Issues from upstream projects may come to ASO during the embargo period. In this case they should be handled according to the rules of the upstream project (eg. duration, type of people who can be notified etc).
ASO project may decide on embargoes in the issues we’re upstream for if the security impact is judged important enough. The embargo period should be long enough to allow fixing, but also motivating to do it in time.
Security vulnerabilities are special classes of bugs
Security vulnerabilities are special bugs. The bug handling process applies to them (with some changes). For example, the SLA that applies to bugs should apply to security issues in general, too. SLAs will then map to priority classes (which we’ll need to define).
CVEs when released get a CVVS score representing the issue severity, with 10 being the maximum. We will define a way to map CVSS scores to big priorities. For example, mapping CVEs scored 9 and 10 in the CVSS score scale to a P1 (critical) bug for All Scenarios OS - CVEs scored 7 and 8 could be mapped to high, etc.
Reviewing bugs for security issues
General bugs should be reviewed for security issues and may be reclassified as security issues. If they are one, they should follow the security process from that point.
All notifications of security issues should be reviewed and responded in limited time. We should define the time and the organization that allows that review (composition of the team).
Handling upstream and downstream
The project must handle issues from both upstream and downstream. It should be tracking released CVEs to include the fixes if necessary (a process similar to the one of Debian) could be put in place.
Security issues might have different severity levels. The project should define its levels and actions related to each level. For example, every issue classified as ‘high’ could get an announcement, is fixed in 7 days. On the other hand, ‘low’ severity issues may be fixed by periodic updates.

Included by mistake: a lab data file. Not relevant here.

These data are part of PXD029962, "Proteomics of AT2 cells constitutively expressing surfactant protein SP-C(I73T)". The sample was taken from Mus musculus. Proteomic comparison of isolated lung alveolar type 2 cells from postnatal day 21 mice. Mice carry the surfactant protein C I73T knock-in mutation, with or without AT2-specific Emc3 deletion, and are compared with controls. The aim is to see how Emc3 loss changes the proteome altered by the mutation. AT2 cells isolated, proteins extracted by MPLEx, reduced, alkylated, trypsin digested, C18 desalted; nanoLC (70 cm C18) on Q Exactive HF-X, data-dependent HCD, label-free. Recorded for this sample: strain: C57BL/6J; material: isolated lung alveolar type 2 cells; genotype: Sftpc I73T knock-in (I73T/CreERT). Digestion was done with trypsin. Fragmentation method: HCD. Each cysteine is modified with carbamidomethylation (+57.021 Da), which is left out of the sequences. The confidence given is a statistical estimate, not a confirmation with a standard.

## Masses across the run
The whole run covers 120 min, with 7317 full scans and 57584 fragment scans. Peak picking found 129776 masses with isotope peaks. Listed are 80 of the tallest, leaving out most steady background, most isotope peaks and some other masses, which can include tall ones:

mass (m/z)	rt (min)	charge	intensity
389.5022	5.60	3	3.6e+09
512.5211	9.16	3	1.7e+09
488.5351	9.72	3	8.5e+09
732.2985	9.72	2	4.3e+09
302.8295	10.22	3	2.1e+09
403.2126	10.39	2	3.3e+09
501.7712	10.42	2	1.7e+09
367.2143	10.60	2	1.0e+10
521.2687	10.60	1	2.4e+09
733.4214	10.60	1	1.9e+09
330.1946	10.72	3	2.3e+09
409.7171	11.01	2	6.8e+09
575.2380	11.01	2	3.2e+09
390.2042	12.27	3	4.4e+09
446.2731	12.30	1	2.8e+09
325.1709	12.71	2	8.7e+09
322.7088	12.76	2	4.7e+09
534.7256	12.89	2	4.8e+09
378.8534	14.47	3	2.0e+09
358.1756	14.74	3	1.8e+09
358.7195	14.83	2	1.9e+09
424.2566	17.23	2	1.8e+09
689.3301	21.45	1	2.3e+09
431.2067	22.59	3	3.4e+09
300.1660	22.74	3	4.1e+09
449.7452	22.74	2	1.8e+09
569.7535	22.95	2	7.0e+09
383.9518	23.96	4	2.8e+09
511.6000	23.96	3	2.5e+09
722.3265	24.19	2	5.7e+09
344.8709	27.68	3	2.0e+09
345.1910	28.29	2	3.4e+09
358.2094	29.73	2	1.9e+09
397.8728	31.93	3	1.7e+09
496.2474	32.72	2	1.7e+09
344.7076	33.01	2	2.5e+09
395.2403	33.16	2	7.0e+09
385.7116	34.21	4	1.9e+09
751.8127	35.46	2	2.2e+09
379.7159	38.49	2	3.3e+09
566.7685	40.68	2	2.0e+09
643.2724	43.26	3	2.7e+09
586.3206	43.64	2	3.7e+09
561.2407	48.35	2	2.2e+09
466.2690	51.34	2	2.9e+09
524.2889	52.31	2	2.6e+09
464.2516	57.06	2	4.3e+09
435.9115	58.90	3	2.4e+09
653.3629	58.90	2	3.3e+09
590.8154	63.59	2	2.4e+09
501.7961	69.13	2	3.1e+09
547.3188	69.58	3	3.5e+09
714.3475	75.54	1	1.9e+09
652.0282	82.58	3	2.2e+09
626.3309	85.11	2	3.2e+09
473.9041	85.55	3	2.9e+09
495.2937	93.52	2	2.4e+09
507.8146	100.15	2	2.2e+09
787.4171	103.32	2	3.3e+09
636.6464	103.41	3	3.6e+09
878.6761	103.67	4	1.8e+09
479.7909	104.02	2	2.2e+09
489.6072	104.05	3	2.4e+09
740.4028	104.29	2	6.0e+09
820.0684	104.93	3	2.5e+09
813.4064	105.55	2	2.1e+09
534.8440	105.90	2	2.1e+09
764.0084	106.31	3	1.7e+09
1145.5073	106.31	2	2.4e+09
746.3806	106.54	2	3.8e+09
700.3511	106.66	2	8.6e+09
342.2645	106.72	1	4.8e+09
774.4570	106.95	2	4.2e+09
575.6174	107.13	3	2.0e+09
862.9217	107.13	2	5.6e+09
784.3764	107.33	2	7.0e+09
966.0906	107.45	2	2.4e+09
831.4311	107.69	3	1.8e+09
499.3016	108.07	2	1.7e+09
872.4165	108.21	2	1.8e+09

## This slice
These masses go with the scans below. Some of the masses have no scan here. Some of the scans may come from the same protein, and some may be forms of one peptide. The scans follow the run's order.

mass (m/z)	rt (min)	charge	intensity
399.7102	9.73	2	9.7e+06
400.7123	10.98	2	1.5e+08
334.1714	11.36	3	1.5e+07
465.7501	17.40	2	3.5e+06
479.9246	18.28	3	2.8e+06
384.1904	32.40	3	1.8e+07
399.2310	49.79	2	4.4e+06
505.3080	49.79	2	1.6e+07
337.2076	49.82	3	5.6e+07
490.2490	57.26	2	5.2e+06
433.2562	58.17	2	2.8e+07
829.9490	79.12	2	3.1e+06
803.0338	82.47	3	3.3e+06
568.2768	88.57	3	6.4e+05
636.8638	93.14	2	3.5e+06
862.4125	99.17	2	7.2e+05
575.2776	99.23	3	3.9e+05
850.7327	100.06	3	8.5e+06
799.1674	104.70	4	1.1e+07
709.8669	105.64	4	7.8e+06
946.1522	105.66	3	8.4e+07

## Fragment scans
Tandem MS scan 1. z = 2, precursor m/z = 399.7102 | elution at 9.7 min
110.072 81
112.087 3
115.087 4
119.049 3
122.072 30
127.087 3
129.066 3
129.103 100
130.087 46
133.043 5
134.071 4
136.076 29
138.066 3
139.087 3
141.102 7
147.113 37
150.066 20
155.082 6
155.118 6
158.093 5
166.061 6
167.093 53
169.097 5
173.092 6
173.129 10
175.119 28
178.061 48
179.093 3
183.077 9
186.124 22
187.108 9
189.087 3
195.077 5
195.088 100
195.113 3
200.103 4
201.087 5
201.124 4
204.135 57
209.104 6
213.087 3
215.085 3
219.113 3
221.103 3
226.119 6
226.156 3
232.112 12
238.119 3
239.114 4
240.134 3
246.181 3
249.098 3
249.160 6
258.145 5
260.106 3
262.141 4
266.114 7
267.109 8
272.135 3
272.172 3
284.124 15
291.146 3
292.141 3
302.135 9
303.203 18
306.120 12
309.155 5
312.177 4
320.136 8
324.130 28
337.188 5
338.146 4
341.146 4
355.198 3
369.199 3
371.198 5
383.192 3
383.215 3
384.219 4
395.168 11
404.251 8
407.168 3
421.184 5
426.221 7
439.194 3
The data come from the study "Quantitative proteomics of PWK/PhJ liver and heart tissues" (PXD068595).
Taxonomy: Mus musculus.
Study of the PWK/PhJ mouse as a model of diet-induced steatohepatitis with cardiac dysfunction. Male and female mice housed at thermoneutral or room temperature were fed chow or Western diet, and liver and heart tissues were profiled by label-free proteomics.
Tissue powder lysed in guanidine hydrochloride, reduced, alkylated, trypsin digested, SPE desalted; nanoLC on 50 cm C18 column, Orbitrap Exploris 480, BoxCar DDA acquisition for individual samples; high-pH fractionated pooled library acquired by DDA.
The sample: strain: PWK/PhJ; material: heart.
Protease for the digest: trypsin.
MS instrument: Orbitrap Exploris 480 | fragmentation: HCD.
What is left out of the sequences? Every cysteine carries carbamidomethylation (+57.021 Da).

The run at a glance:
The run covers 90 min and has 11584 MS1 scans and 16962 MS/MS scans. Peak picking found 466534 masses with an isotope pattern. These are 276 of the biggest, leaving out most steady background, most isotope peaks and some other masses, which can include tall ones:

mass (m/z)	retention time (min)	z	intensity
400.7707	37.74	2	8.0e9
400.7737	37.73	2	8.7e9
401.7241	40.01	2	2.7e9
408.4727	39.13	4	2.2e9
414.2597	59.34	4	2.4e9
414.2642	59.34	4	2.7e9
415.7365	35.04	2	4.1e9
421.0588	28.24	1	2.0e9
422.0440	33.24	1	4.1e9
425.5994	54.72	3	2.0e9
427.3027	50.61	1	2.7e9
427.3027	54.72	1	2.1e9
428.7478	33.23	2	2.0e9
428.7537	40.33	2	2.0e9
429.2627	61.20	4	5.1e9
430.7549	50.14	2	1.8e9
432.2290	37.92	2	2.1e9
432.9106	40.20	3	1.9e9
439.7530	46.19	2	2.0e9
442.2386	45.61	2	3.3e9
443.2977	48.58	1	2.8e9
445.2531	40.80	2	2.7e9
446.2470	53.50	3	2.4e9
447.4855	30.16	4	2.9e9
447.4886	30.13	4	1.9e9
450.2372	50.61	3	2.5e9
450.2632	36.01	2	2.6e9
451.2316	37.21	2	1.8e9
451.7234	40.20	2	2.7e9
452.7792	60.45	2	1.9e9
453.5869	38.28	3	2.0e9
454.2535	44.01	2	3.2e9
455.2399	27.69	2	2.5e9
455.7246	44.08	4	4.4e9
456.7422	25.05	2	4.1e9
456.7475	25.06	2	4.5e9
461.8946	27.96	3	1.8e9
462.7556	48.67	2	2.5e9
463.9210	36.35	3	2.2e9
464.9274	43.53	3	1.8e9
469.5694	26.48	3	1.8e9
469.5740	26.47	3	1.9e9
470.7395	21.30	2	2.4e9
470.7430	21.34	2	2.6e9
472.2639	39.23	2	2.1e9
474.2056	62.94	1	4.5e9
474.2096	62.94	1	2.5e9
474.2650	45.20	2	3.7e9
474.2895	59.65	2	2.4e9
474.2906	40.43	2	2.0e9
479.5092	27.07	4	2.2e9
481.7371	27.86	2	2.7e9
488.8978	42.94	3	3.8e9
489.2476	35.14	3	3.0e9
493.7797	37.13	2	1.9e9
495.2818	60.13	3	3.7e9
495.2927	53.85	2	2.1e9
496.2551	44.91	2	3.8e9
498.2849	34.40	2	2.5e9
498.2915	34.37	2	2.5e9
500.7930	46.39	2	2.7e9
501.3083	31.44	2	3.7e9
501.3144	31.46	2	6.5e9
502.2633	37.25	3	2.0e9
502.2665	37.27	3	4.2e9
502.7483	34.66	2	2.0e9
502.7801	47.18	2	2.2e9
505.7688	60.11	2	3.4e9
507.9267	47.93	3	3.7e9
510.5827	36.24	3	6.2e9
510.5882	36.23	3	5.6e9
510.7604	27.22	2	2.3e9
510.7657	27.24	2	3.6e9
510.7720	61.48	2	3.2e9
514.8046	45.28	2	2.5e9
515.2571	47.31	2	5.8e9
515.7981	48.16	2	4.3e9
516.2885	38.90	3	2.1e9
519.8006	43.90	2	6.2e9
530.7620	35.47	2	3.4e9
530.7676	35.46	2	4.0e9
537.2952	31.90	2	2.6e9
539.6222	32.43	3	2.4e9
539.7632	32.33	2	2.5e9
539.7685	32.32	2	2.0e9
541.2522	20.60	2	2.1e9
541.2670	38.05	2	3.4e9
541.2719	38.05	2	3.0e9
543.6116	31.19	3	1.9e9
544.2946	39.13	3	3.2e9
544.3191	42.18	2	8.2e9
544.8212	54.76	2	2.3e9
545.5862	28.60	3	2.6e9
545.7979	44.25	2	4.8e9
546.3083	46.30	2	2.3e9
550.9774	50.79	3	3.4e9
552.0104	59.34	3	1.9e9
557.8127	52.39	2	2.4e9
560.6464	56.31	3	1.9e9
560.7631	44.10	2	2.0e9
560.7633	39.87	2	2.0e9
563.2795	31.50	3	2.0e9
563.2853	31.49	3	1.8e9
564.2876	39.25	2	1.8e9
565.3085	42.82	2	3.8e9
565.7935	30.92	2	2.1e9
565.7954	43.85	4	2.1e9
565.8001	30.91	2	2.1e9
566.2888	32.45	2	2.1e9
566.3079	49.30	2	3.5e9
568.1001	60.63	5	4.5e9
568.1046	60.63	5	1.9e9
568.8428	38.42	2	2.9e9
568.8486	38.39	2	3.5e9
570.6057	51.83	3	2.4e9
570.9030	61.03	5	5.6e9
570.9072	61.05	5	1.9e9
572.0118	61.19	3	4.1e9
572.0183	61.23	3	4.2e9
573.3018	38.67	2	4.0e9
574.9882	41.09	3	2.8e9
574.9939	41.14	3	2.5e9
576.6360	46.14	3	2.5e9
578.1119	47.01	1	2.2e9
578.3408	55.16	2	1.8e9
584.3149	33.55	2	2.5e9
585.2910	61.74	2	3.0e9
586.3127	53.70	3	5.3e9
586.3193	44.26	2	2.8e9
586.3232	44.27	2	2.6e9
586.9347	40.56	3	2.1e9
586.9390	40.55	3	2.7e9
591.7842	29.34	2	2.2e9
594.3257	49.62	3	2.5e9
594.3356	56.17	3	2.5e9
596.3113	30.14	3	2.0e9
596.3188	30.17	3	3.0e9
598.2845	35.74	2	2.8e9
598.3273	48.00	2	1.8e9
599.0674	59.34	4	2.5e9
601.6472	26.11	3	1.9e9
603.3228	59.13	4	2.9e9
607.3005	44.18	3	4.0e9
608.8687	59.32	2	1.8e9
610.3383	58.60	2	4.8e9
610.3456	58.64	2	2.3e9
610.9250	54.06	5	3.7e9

Releasing security announces
The project should release security announcements for issues that need to be fixed immediately (as defined above in the issue priorities). It should also provide a list of issues fixed with each release.
Releasing product status
We can think of publishing via a RSS feed or a periodical bulletin the stats in a report showing which products are affected by which issue. It might be done in the security announcements.
Getting CVE numbers
We need a way to get CVE numbers. This will be either direct by becoming a CVE Numbering Authority (CNA) on our own, or indirectly by requesting numbers in another CNA.
The role of users
Users, the vendors of devices using AllScenariosOS are an essential part of the process. They should have representatives in the security committee.
They should also have a (secure) way to receive the information about urgent updates in advance, for example when the issue is under embargo.
We might consider creating a bug bounty program.